On Monday, the 32nd anniversary of the air disaster, US attorney-general William Barr unveiled the charges against Abu Agila Mohammad Masud.
The United States says Masud admitted to Libyan investigators that he built the explosive device.
The flight had taken off from Heathrow at 6.25 pm on December 21 1988, bound for New York JFK Airport, with 243 passengers and 16 crew on board.
The bomb exploded at 7.02 pm and 11 residents of Lockerbie were killed when the aircraft and debris rained down on the town.
In the following decades, investigators on both sides of the Atlantic attempted to bring those responsible to justice.
The new affidavit explains how two Libyan intelligence agents, Abdel Baset Ali al-Megrahi and Lamen Khalifa Fhimah, were charged in 1991.
A third suspect by the name of ‘Abu Agela Masud’ was also highlighted but investigators were unable to identify the person.
After a trial at Camp Zeist in The Netherlands, Megrahi was convicted on all charges in January 2001 and Fhimah was acquitted.
A joint US-Scottish investigation continued after the trial and, in approximately 2017, the FBI received a copy of an interview conducted by a Libyan law enforcement officer of Masud while he was in Libyan custody.
The affidavit reveals: “In March 2020, FBI agents and officials from Police Scotland interviewed the Libyan law enforcement officer who obtained the statement from Masud.
“This enforcement officer expressed a willingness to testify at a trial if the Libyan Government agreed to make the officer available.”
It also says that Masud admitted building the bomb that brought down Flight 103 and worked with Megrahi and Fhimah to execute the plot.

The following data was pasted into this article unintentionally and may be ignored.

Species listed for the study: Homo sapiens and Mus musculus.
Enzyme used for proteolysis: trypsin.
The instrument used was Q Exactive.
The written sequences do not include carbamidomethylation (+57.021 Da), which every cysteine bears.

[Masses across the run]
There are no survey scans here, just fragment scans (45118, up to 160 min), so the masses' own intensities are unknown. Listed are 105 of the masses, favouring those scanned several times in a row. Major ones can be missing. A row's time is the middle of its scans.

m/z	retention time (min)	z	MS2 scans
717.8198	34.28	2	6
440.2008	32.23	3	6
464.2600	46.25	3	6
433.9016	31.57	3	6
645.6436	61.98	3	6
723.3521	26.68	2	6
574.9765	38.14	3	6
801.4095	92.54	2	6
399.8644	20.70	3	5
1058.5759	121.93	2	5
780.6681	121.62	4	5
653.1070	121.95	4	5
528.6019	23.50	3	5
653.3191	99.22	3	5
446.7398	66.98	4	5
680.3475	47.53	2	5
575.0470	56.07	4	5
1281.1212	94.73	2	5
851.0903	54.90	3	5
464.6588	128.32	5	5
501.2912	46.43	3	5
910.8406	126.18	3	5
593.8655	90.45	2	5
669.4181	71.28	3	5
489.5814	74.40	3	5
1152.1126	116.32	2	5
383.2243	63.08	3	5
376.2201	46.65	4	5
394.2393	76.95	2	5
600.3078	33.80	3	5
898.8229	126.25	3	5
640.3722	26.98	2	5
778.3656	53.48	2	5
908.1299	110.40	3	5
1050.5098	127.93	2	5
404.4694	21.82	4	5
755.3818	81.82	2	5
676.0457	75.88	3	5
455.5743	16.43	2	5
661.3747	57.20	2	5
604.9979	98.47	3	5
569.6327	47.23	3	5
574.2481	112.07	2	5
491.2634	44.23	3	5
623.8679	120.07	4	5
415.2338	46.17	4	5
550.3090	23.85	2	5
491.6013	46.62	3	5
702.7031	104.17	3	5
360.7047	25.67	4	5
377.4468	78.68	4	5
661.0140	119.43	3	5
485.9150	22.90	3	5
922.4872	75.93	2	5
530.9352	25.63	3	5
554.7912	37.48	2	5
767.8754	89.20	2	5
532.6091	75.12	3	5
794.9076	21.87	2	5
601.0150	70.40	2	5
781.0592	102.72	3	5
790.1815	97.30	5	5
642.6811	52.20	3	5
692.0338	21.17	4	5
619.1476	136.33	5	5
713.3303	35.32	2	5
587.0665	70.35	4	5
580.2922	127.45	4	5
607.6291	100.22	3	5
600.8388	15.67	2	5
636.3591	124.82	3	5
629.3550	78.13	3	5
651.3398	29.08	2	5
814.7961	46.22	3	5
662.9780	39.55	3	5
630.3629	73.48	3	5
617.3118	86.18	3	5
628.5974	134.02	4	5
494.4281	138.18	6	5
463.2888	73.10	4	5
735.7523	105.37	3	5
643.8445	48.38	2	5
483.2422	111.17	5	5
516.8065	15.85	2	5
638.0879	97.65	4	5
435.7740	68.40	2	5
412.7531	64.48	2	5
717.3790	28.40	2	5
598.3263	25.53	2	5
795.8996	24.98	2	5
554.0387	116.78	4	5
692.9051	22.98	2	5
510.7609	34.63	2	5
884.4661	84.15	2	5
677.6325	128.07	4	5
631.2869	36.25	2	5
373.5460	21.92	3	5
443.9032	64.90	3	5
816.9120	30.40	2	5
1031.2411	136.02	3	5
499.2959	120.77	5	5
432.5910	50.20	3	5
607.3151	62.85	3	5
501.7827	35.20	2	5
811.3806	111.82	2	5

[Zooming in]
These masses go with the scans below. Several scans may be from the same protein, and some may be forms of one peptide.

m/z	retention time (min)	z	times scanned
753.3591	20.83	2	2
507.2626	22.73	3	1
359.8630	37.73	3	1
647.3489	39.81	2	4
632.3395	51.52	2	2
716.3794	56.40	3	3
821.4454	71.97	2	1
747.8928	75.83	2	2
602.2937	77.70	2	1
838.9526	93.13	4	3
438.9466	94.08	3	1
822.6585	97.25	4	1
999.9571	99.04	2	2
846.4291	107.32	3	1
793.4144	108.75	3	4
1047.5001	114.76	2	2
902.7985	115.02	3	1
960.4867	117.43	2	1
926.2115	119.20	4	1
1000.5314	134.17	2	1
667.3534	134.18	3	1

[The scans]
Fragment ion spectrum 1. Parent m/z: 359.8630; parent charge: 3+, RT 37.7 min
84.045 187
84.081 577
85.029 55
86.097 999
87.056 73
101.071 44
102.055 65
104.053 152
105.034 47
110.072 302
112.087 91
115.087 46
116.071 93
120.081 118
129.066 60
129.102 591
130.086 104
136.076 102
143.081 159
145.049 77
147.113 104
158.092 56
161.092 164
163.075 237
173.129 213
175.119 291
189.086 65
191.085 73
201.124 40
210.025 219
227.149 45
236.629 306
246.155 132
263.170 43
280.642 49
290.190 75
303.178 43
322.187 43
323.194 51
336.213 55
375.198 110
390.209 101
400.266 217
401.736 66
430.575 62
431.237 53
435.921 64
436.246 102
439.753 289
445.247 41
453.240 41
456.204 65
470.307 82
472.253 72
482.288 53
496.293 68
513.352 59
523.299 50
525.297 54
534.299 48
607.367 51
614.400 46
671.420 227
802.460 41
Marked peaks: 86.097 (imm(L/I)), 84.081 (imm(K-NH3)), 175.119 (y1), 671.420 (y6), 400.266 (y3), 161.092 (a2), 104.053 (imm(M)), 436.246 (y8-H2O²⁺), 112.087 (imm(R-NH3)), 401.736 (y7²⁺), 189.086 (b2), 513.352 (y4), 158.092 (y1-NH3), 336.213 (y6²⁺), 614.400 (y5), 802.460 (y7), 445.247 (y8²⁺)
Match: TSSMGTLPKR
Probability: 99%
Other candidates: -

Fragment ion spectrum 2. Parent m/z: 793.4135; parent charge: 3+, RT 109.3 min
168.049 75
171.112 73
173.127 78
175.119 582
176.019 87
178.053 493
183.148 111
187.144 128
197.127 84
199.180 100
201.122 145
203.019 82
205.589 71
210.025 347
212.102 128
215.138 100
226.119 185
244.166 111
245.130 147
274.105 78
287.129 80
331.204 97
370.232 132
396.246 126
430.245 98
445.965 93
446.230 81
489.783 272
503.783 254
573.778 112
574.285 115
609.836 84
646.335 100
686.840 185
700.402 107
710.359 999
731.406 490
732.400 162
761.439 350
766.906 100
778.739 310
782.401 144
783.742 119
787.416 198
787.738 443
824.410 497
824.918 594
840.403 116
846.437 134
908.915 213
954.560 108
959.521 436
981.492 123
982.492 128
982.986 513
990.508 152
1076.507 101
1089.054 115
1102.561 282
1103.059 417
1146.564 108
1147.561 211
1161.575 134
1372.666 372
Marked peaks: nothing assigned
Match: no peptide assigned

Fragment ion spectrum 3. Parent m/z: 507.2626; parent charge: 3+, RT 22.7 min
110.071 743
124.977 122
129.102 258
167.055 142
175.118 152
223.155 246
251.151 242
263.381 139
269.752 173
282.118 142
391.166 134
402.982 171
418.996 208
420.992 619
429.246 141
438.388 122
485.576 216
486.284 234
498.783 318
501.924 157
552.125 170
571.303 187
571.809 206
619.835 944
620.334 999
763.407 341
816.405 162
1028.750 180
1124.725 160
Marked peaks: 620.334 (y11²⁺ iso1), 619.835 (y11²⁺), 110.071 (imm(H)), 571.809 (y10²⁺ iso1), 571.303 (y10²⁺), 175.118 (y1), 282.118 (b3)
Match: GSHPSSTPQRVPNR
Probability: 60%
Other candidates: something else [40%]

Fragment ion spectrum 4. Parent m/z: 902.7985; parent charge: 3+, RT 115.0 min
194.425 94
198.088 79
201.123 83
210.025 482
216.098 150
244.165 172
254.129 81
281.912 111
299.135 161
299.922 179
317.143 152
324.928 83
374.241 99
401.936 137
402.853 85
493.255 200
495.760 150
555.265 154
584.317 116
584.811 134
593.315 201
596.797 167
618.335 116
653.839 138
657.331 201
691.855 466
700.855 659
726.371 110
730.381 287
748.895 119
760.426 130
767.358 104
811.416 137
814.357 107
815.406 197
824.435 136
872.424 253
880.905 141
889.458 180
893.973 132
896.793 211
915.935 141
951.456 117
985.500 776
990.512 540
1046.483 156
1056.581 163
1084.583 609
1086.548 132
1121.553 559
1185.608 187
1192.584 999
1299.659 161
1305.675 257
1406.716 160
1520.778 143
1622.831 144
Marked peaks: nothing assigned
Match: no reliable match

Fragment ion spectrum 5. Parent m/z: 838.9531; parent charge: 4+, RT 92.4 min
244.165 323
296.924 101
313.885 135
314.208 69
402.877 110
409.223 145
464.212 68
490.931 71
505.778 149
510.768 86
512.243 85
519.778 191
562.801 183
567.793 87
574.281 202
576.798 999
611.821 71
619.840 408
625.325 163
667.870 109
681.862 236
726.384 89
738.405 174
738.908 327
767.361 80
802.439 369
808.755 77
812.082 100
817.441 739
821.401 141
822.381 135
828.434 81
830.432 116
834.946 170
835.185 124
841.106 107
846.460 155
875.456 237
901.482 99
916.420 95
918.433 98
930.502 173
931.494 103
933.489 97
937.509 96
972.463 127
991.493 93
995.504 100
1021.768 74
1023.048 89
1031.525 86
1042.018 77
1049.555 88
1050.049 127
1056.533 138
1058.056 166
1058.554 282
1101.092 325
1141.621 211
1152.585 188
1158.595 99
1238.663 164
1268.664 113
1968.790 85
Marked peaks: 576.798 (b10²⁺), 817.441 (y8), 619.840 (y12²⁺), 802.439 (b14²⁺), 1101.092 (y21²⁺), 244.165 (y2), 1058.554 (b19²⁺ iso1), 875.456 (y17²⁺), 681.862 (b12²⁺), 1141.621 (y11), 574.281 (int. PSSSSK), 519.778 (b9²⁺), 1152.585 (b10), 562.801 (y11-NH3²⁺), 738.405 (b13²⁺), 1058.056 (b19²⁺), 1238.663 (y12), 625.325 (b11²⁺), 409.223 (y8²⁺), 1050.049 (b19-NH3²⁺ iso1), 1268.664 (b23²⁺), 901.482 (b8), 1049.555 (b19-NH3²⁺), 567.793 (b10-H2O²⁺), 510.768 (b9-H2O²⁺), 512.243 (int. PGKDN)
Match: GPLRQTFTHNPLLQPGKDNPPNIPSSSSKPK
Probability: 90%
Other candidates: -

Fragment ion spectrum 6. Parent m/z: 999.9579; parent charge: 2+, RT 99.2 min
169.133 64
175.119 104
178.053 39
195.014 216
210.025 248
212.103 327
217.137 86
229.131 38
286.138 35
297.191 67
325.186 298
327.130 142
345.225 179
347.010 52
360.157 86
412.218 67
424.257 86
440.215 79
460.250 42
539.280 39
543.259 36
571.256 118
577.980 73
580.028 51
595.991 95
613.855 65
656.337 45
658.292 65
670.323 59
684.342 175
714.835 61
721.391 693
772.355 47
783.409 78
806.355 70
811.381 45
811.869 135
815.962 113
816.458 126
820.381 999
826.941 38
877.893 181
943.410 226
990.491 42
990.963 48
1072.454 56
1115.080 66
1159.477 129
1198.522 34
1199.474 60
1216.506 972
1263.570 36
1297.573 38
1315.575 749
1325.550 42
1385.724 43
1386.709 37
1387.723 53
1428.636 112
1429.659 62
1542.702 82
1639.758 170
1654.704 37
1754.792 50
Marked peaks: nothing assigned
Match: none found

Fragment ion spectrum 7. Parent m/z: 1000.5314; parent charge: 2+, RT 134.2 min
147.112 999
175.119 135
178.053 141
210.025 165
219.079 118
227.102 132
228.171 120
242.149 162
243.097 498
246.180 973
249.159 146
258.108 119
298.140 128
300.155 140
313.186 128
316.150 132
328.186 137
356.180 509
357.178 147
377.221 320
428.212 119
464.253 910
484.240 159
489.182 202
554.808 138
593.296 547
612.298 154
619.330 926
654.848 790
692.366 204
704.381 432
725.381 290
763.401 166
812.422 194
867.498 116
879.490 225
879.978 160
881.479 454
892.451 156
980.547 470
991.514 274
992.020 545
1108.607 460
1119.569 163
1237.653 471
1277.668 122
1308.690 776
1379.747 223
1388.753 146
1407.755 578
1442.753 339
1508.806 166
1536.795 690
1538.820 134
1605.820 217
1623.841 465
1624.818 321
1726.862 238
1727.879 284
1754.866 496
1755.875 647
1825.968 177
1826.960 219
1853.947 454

He further confirmed that the attack was ordered by Libyan intelligence leadership – and that afterwards he was thanked by former Libyan leader Muammar Qadaffi.
The affidavit also states that Masud’s confession is corroborated by evidence gathered by Scottish and American investigators.
In a statement, the attorney general said: “No amount of time or distance will stop the United States, and its partners in Scotland, from pursuing justice in this case.
“From the beginning, the United States and Scotland have been determined to find and hold accountable those who perpetrated the Pan Am 103 attack.
“To the families of those who died in the sky above Lockerbie all those years ago, I know that the small step we take today cannot compensate for the sorrow you feel to this day.
“But I hope that you will find some measure of solace in knowing that we in the United States Government, on behalf of the American people and in partnership with our counterparts in Scotland, have never relented, and will never relent, in the pursuit of justice for you and your loved ones.”
Police Scotland Chief Constable Iain Livingstone described it as ‘a significant development for the families of the victims’ and said: “Since 1988, policing in Scotland has been committed to carrying out the largest terrorist investigation ever undertaken in this country.
“Police Scotland will continue to work closely on this investigation, under the direction of the Crown Office, with our American law enforcement colleagues and other international partners.
“As judicial proceedings continue in Scotland, it would be inappropriate to comment further.”
Meanwhile, Dumfriesshire MP David Mundell said: “I hope the latest developments can lead to families and friends of the victims and everyone else caught up in the events of 1988 being able to find out exactly what did happen in the lead up to the bombing and, in particular, why that Pan Am Flight 103 that night was chosen.”